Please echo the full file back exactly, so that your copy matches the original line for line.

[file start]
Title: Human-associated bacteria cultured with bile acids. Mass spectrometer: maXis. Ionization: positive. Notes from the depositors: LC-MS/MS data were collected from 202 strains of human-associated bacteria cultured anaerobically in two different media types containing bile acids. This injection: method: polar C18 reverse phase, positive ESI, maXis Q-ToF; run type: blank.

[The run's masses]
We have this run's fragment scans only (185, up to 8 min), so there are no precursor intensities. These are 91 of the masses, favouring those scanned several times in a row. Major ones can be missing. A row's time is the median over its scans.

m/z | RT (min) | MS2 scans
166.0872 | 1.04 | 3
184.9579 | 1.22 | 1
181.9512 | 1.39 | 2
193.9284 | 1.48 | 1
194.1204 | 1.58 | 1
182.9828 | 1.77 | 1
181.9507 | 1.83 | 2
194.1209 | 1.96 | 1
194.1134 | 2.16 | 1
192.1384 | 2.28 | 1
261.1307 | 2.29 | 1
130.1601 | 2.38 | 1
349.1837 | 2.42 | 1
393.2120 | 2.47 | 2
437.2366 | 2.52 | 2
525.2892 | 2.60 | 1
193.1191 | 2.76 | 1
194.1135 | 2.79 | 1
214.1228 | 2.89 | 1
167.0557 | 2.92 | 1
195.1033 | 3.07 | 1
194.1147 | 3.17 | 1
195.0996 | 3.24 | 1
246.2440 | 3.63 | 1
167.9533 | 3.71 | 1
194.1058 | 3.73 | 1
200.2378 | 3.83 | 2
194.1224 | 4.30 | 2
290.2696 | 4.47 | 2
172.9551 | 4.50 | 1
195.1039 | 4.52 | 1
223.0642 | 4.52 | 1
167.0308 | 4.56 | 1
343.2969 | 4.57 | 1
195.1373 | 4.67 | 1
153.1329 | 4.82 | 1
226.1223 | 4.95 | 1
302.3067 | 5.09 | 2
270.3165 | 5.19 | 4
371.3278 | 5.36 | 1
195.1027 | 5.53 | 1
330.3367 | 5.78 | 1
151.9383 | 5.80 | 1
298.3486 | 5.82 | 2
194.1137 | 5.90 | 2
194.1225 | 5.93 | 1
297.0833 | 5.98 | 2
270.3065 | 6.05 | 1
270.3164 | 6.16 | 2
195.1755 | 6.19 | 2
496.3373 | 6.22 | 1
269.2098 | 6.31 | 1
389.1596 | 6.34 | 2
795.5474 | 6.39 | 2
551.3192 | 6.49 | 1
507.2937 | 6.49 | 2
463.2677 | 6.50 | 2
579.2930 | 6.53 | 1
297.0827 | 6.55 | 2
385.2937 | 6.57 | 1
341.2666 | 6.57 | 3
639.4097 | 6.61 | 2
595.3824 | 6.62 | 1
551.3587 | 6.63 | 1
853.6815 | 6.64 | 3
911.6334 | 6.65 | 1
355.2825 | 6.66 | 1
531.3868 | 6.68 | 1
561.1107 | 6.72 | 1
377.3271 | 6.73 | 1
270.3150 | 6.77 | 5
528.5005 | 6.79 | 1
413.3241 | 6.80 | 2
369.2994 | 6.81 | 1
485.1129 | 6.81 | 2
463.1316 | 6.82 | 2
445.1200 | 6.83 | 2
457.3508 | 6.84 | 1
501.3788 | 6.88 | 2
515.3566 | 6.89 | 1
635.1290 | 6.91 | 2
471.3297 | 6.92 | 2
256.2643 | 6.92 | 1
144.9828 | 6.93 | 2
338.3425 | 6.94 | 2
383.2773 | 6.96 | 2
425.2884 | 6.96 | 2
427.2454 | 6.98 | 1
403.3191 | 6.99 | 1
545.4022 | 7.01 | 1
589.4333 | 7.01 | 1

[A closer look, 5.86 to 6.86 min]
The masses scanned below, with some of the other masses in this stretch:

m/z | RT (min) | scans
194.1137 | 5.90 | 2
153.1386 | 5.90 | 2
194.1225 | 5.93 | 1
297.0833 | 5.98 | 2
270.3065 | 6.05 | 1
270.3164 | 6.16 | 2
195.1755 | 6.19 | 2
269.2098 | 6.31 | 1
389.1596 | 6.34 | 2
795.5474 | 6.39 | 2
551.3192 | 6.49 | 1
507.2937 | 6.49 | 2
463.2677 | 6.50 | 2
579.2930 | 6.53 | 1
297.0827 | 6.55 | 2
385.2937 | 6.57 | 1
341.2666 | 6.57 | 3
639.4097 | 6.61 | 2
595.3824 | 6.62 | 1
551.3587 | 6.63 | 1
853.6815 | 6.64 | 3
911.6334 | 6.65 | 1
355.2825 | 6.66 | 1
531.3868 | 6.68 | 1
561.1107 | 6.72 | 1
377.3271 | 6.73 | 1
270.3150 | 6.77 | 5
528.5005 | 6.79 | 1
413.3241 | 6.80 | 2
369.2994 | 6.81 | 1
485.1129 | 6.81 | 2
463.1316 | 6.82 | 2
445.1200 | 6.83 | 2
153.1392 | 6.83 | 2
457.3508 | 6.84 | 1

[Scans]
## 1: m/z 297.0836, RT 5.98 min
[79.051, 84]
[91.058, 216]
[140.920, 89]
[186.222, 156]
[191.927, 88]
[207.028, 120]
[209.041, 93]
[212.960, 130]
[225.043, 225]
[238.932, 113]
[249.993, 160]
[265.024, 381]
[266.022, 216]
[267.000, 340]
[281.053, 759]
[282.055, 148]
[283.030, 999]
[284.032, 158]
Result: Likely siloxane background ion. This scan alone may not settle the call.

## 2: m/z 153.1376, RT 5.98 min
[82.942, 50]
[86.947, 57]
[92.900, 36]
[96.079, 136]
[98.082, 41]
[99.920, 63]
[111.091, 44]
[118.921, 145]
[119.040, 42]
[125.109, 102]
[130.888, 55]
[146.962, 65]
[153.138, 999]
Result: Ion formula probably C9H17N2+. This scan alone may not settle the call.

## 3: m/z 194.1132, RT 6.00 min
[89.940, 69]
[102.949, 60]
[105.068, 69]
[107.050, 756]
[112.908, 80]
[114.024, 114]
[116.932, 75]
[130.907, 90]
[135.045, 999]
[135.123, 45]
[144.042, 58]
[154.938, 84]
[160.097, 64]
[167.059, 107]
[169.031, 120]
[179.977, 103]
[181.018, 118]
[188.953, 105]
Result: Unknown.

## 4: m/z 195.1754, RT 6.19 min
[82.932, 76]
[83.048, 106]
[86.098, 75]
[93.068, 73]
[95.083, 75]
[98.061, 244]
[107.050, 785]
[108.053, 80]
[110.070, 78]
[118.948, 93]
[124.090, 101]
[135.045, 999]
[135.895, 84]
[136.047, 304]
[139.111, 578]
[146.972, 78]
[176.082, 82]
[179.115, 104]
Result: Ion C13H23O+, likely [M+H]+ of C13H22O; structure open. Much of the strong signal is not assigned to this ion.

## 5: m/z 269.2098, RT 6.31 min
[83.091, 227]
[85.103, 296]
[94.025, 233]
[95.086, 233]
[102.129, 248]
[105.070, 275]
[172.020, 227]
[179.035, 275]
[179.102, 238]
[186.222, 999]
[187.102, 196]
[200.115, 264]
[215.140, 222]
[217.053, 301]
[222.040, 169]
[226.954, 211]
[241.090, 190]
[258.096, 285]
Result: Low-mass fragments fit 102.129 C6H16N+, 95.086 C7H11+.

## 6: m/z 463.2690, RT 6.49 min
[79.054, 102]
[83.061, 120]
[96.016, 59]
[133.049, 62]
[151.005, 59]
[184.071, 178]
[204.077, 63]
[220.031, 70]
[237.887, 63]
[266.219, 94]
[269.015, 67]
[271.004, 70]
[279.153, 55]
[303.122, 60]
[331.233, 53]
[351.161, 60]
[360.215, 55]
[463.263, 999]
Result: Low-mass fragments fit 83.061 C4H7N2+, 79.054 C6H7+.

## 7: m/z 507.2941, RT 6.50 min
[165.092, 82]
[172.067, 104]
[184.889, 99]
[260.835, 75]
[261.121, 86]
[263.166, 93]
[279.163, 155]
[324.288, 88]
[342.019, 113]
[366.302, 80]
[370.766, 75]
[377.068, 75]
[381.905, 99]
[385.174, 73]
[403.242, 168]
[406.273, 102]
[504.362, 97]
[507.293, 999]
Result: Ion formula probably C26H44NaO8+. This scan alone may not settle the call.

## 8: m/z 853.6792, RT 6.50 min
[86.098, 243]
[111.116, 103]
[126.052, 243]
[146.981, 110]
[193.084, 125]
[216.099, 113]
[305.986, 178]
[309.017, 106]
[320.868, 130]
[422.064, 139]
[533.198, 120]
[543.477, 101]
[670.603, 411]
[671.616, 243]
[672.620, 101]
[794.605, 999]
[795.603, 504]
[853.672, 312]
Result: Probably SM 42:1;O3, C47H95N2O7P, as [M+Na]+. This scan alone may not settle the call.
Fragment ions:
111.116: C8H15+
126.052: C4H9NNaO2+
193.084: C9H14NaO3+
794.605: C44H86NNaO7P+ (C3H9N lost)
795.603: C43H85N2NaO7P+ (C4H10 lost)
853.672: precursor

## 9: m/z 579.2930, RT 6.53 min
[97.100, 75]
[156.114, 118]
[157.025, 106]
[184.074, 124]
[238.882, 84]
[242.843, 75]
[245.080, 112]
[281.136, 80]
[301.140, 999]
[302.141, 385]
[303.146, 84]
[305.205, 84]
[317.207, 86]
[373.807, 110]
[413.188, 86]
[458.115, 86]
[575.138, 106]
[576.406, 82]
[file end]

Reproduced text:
Title: Human-associated bacteria cultured with bile acids. Mass spectrometer: maXis. Ionization: positive. Notes from the depositors: LC-MS/MS data were collected from 202 strains of human-associated bacteria cultured anaerobically in two different media types containing bile acids. This injection: method: polar C18 reverse phase, positive ESI, maXis Q-ToF; run type: blank.

[The run's masses]
We have this run's fragment scans only (185, up to 8 min), so there are no precursor intensities. These are 91 of the masses, favouring those scanned several times in a row. Major ones can be missing. A row's time is the median over its scans.

m/z | RT (min) | MS2 scans
166.0872 | 1.04 | 3
184.9579 | 1.22 | 1
181.9512 | 1.39 | 2
193.9284 | 1.48 | 1
194.1204 | 1.58 | 1
182.9828 | 1.77 | 1
181.9507 | 1.83 | 2
194.1209 | 1.96 | 1
194.1134 | 2.16 | 1
192.1384 | 2.28 | 1
261.1307 | 2.29 | 1
130.1601 | 2.38 | 1
349.1837 | 2.42 | 1
393.2120 | 2.47 | 2
437.2366 | 2.52 | 2
525.2892 | 2.60 | 1
193.1191 | 2.76 | 1
194.1135 | 2.79 | 1
214.1228 | 2.89 | 1
167.0557 | 2.92 | 1
195.1033 | 3.07 | 1
194.1147 | 3.17 | 1
195.0996 | 3.24 | 1
246.2440 | 3.63 | 1
167.9533 | 3.71 | 1
194.1058 | 3.73 | 1
200.2378 | 3.83 | 2
194.1224 | 4.30 | 2
290.2696 | 4.47 | 2
172.9551 | 4.50 | 1
195.1039 | 4.52 | 1
223.0642 | 4.52 | 1
167.0308 | 4.56 | 1
343.2969 | 4.57 | 1
195.1373 | 4.67 | 1
153.1329 | 4.82 | 1
226.1223 | 4.95 | 1
302.3067 | 5.09 | 2
270.3165 | 5.19 | 4
371.3278 | 5.36 | 1
195.1027 | 5.53 | 1
330.3367 | 5.78 | 1
151.9383 | 5.80 | 1
298.3486 | 5.82 | 2
194.1137 | 5.90 | 2
194.1225 | 5.93 | 1
297.0833 | 5.98 | 2
270.3065 | 6.05 | 1
270.3164 | 6.16 | 2
195.1755 | 6.19 | 2
496.3373 | 6.22 | 1
269.2098 | 6.31 | 1
389.1596 | 6.34 | 2
795.5474 | 6.39 | 2
551.3192 | 6.49 | 1
507.2937 | 6.49 | 2
463.2677 | 6.50 | 2
579.2930 | 6.53 | 1
297.0827 | 6.55 | 2
385.2937 | 6.57 | 1
341.2666 | 6.57 | 3
639.4097 | 6.61 | 2
595.3824 | 6.62 | 1
551.3587 | 6.63 | 1
853.6815 | 6.64 | 3
911.6334 | 6.65 | 1
355.2825 | 6.66 | 1
531.3868 | 6.68 | 1
561.1107 | 6.72 | 1
377.3271 | 6.73 | 1
270.3150 | 6.77 | 5
528.5005 | 6.79 | 1
413.3241 | 6.80 | 2
369.2994 | 6.81 | 1
485.1129 | 6.81 | 2
463.1316 | 6.82 | 2
445.1200 | 6.83 | 2
457.3508 | 6.84 | 1
501.3788 | 6.88 | 2
515.3566 | 6.89 | 1
635.1290 | 6.91 | 2
471.3297 | 6.92 | 2
256.2643 | 6.92 | 1
144.9828 | 6.93 | 2
338.3425 | 6.94 | 2
383.2773 | 6.96 | 2
425.2884 | 6.96 | 2
427.2454 | 6.98 | 1
403.3191 | 6.99 | 1
545.4022 | 7.01 | 1
589.4333 | 7.01 | 1

[A closer look, 5.86 to 6.86 min]
The masses scanned below, with some of the other masses in this stretch:

m/z | RT (min) | scans
194.1137 | 5.90 | 2
153.1386 | 5.90 | 2
194.1225 | 5.93 | 1
297.0833 | 5.98 | 2
270.3065 | 6.05 | 1
270.3164 | 6.16 | 2
195.1755 | 6.19 | 2
269.2098 | 6.31 | 1
389.1596 | 6.34 | 2
795.5474 | 6.39 | 2
551.3192 | 6.49 | 1
507.2937 | 6.49 | 2
463.2677 | 6.50 | 2
579.2930 | 6.53 | 1
297.0827 | 6.55 | 2
385.2937 | 6.57 | 1
341.2666 | 6.57 | 3
639.4097 | 6.61 | 2
595.3824 | 6.62 | 1
551.3587 | 6.63 | 1
853.6815 | 6.64 | 3
911.6334 | 6.65 | 1
355.2825 | 6.66 | 1
531.3868 | 6.68 | 1
561.1107 | 6.72 | 1
377.3271 | 6.73 | 1
270.3150 | 6.77 | 5
528.5005 | 6.79 | 1
413.3241 | 6.80 | 2
369.2994 | 6.81 | 1
485.1129 | 6.81 | 2
463.1316 | 6.82 | 2
445.1200 | 6.83 | 2
153.1392 | 6.83 | 2
457.3508 | 6.84 | 1

[Scans]
## 1: m/z 297.0836, RT 5.98 min
[79.051, 84]
[91.058, 216]
[140.920, 89]
[186.222, 156]
[191.927, 88]
[207.028, 120]
[209.041, 93]
[212.960, 130]
[225.043, 225]
[238.932, 113]
[249.993, 160]
[265.024, 381]
[266.022, 216]
[267.000, 340]
[281.053, 759]
[282.055, 148]
[283.030, 999]
[284.032, 158]
Result: Likely siloxane background ion. This scan alone may not settle the call.

## 2: m/z 153.1376, RT 5.98 min
[82.942, 50]
[86.947, 57]
[92.900, 36]
[96.079, 136]
[98.082, 41]
[99.920, 63]
[111.091, 44]
[118.921, 145]
[119.040, 42]
[125.109, 102]
[130.888, 55]
[146.962, 65]
[153.138, 999]
Result: Ion formula probably C9H17N2+. This scan alone may not settle the call.

## 3: m/z 194.1132, RT 6.00 min
[89.940, 69]
[102.949, 60]
[105.068, 69]
[107.050, 756]
[112.908, 80]
[114.024, 114]
[116.932, 75]
[130.907, 90]
[135.045, 999]
[135.123, 45]
[144.042, 58]
[154.938, 84]
[160.097, 64]
[167.059, 107]
[169.031, 120]
[179.977, 103]
[181.018, 118]
[188.953, 105]
Result: Unknown.

## 4: m/z 195.1754, RT 6.19 min
[82.932, 76]
[83.048, 106]
[86.098, 75]
[93.068, 73]
[95.083, 75]
[98.061, 244]
[107.050, 785]
[108.053, 80]
[110.070, 78]
[118.948, 93]
[124.090, 101]
[135.045, 999]
[135.895, 84]
[136.047, 304]
[139.111, 578]
[146.972, 78]
[176.082, 82]
[179.115, 104]
Result: Ion C13H23O+, likely [M+H]+ of C13H22O; structure open. Much of the strong signal is not assigned to this ion.

## 5: m/z 269.2098, RT 6.31 min
[83.091, 227]
[85.103, 296]
[94.025, 233]
[95.086, 233]
[102.129, 248]
[105.070, 275]
[172.020, 227]
[179.035, 275]
[179.102, 238]
[186.222, 999]
[187.102, 196]
[200.115, 264]
[215.140, 222]
[217.053, 301]
[222.040, 169]
[226.954, 211]
[241.090, 190]
[258.096, 285]
Result: Low-mass fragments fit 102.129 C6H16N+, 95.086 C7H11+.

## 6: m/z 463.2690, RT 6.49 min
[79.054, 102]
[83.061, 120]
[96.016, 59]
[133.049, 62]
[151.005, 59]
[184.071, 178]
[204.077, 63]
[220.031, 70]
[237.887, 63]
[266.219, 94]
[269.015, 67]
[271.004, 70]
[279.153, 55]
[303.122, 60]
[331.233, 53]
[351.161, 60]
[360.215, 55]
[463.263, 999]
Result: Low-mass fragments fit 83.061 C4H7N2+, 79.054 C6H7+.

## 7: m/z 507.2941, RT 6.50 min
[165.092, 82]
[172.067, 104]
[184.889, 99]
[260.835, 75]
[261.121, 86]
[263.166, 93]
[279.163, 155]
[324.288, 88]
[342.019, 113]
[366.302, 80]
[370.766, 75]
[377.068, 75]
[381.905, 99]
[385.174, 73]
[403.242, 168]
[406.273, 102]
[504.362, 97]
[507.293, 999]
Result: Ion formula probably C26H44NaO8+. This scan alone may not settle the call.

## 8: m/z 853.6792, RT 6.50 min
[86.098, 243]
[111.116, 103]
[126.052, 243]
[146.981, 110]
[193.084, 125]
[216.099, 113]
[305.986, 178]
[309.017, 106]
[320.868, 130]
[422.064, 139]
[533.198, 120]
[543.477, 101]
[670.603, 411]
[671.616, 243]
[672.620, 101]
[794.605, 999]
[795.603, 504]
[853.672, 312]
Result: Probably SM 42:1;O3, C47H95N2O7P, as [M+Na]+. This scan alone may not settle the call.
Fragment ions:
111.116: C8H15+
126.052: C4H9NNaO2+
193.084: C9H14NaO3+
794.605: C44H86NNaO7P+ (C3H9N lost)
795.603: C43H85N2NaO7P+ (C4H10 lost)
853.672: precursor

## 9: m/z 579.2930, RT 6.53 min
[97.100, 75]
[156.114, 118]
[157.025, 106]
[184.074, 124]
[238.882, 84]
[242.843, 75]
[245.080, 112]
[281.136, 80]
[301.140, 999]
[302.141, 385]
[303.146, 84]
[305.205, 84]
[317.207, 86]
[373.807, 110]
[413.188, 86]
[458.115, 86]
[575.138, 106]
[576.406, 82]